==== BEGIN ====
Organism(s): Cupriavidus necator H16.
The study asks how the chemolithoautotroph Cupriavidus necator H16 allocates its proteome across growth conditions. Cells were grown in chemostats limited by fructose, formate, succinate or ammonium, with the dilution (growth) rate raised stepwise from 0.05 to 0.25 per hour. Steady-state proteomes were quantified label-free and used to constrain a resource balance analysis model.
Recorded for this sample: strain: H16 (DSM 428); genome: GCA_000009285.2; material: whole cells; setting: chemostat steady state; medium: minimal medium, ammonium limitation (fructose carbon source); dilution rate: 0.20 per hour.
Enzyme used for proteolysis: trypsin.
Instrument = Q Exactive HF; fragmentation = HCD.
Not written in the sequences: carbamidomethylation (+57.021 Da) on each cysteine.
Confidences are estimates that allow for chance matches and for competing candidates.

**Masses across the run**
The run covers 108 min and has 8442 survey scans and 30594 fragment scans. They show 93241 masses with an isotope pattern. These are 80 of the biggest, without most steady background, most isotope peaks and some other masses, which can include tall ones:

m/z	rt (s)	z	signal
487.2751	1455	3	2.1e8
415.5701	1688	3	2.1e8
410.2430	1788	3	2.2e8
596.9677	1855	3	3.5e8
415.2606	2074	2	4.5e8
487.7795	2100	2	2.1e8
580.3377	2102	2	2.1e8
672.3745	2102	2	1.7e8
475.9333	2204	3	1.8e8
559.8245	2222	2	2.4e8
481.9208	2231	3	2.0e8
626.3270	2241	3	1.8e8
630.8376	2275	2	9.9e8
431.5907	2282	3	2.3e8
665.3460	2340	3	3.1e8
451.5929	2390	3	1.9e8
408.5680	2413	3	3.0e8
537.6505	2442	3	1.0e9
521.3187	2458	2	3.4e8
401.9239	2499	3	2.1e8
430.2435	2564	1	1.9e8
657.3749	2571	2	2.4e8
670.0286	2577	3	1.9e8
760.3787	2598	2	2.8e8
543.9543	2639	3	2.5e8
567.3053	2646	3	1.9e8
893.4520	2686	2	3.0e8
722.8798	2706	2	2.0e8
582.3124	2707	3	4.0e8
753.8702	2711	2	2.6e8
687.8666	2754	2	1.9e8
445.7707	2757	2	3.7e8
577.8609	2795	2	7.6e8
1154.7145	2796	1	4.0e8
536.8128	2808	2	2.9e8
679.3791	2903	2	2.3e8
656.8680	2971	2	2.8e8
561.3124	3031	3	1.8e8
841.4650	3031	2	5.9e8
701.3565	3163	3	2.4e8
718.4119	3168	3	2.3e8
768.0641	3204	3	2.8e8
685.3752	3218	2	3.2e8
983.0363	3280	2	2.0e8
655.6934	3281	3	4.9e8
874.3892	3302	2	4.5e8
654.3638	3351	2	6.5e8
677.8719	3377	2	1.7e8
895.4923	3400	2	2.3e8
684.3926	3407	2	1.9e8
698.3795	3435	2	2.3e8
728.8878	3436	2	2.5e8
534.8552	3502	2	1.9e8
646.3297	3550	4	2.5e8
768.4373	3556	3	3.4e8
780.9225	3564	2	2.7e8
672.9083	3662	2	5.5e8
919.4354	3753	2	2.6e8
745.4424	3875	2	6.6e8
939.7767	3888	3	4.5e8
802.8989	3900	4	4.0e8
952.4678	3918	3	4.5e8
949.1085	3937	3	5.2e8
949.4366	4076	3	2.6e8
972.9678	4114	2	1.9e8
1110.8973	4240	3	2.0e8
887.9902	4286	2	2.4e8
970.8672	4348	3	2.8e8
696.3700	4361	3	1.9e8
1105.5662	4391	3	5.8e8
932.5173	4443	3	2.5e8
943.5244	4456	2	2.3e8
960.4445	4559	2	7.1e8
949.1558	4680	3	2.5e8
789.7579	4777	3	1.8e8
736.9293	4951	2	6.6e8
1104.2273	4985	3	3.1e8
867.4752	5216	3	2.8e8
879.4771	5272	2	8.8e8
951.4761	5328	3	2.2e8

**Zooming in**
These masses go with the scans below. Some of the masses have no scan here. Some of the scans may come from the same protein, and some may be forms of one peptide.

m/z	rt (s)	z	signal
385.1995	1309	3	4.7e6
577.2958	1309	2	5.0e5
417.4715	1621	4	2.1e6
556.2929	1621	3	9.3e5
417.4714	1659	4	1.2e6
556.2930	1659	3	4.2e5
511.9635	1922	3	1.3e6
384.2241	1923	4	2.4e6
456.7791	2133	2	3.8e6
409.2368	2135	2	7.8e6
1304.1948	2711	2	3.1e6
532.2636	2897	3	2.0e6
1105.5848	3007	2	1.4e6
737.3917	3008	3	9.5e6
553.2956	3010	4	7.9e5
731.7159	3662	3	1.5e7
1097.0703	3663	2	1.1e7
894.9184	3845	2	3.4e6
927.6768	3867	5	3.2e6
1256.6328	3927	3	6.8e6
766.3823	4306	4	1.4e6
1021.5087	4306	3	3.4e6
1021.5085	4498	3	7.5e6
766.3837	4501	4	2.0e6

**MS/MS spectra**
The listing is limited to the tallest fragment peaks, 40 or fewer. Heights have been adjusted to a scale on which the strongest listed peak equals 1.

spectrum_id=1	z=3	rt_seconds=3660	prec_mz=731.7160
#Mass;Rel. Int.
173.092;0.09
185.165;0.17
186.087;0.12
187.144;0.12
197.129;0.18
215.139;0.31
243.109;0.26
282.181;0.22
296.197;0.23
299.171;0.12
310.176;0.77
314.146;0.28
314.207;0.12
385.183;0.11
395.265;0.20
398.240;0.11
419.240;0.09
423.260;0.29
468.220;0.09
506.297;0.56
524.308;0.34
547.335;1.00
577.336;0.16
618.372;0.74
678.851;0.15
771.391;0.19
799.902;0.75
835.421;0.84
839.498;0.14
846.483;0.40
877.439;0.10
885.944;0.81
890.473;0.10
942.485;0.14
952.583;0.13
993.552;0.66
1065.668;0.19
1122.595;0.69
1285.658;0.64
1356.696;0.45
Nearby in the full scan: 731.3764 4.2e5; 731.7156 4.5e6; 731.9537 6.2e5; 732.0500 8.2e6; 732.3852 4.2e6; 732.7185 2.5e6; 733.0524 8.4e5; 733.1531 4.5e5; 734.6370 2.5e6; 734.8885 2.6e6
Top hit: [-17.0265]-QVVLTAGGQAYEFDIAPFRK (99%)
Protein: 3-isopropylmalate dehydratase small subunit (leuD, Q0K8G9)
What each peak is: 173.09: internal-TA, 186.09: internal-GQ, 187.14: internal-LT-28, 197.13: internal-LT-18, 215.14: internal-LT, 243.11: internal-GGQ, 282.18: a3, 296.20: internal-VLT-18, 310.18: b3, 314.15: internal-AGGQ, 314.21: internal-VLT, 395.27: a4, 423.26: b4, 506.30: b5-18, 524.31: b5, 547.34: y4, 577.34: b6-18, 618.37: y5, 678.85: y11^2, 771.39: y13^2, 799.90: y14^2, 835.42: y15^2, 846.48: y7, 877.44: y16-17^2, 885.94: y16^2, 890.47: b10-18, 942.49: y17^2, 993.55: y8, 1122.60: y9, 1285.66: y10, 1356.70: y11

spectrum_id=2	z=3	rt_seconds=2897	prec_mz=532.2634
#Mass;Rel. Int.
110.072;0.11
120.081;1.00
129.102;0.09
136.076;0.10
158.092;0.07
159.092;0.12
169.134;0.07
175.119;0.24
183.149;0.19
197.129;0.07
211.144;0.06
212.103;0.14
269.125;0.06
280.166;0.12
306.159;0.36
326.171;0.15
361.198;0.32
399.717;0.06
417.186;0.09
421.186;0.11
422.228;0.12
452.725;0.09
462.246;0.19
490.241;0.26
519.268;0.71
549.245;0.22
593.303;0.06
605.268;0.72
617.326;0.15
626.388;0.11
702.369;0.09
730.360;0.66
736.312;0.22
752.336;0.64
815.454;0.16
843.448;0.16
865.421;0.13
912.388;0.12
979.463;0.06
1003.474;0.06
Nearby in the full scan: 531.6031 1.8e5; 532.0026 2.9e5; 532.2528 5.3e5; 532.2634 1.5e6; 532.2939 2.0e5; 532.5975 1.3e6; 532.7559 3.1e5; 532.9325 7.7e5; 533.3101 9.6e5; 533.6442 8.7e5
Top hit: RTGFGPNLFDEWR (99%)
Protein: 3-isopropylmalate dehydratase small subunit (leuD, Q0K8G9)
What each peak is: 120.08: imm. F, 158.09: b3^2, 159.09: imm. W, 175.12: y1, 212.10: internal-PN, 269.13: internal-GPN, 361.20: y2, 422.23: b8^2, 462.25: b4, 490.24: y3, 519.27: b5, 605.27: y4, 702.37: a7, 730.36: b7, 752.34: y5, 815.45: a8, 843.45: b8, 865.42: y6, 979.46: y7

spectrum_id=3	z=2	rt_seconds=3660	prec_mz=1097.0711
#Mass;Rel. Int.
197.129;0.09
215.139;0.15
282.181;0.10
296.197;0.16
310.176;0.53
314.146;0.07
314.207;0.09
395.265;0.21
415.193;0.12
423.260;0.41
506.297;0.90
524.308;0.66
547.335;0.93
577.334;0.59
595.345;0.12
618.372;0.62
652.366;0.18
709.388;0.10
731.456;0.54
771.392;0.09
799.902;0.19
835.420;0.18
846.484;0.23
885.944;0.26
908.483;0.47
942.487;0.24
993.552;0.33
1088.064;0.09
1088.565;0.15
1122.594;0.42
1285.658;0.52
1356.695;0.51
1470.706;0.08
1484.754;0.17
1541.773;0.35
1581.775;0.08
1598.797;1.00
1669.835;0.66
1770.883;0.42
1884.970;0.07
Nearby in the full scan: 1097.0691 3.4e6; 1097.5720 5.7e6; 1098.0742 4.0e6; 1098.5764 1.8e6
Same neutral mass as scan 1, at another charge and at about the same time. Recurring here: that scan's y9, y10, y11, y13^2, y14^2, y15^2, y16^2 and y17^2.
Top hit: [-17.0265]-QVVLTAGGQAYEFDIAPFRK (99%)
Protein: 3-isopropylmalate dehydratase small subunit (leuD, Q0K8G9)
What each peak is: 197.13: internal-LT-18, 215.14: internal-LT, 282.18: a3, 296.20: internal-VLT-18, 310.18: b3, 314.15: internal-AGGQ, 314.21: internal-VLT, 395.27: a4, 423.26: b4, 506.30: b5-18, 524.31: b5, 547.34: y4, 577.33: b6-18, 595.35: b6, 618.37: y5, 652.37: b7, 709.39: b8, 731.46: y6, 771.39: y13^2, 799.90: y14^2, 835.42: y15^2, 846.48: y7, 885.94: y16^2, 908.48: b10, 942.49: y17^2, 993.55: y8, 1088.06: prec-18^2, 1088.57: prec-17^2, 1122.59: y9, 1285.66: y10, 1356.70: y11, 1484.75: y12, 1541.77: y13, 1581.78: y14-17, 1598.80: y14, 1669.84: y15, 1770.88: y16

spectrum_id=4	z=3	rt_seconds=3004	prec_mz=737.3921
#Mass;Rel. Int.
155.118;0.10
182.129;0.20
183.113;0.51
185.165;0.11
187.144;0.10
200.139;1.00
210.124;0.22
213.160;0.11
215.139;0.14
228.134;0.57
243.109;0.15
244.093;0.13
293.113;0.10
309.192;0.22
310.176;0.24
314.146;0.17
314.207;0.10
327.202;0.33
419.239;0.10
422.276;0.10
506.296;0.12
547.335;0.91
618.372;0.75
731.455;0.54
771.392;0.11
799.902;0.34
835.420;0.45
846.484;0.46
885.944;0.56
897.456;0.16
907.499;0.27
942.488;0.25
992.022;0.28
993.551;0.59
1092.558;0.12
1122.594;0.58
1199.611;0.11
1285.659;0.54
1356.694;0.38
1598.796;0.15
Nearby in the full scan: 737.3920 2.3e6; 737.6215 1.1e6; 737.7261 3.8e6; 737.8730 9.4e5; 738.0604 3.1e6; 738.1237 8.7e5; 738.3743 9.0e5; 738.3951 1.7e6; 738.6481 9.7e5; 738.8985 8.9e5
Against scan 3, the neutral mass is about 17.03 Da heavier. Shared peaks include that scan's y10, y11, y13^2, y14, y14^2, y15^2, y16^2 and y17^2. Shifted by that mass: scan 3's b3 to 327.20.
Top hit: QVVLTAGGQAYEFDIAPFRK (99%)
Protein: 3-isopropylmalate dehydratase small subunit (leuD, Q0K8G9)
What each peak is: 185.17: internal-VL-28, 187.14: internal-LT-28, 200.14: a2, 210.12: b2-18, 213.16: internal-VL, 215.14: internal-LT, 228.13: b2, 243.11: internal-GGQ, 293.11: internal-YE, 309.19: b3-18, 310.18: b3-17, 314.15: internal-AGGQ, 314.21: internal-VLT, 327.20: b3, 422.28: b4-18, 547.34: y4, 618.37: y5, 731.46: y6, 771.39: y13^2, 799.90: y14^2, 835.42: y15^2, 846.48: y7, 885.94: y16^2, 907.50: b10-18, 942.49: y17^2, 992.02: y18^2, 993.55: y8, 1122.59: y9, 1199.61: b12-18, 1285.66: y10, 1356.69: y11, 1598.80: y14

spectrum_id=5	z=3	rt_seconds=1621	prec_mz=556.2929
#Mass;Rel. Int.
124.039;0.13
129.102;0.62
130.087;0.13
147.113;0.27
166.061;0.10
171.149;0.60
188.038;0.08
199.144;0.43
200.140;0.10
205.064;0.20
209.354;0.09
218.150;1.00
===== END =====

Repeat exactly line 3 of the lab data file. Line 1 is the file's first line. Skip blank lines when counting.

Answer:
Recorded for this sample: strain: H16 (DSM 428); genome: GCA_000009285.2; material: whole cells; setting: chemostat steady state; medium: minimal medium, ammonium limitation (fructose carbon source); dilution rate: 0.20 per hour.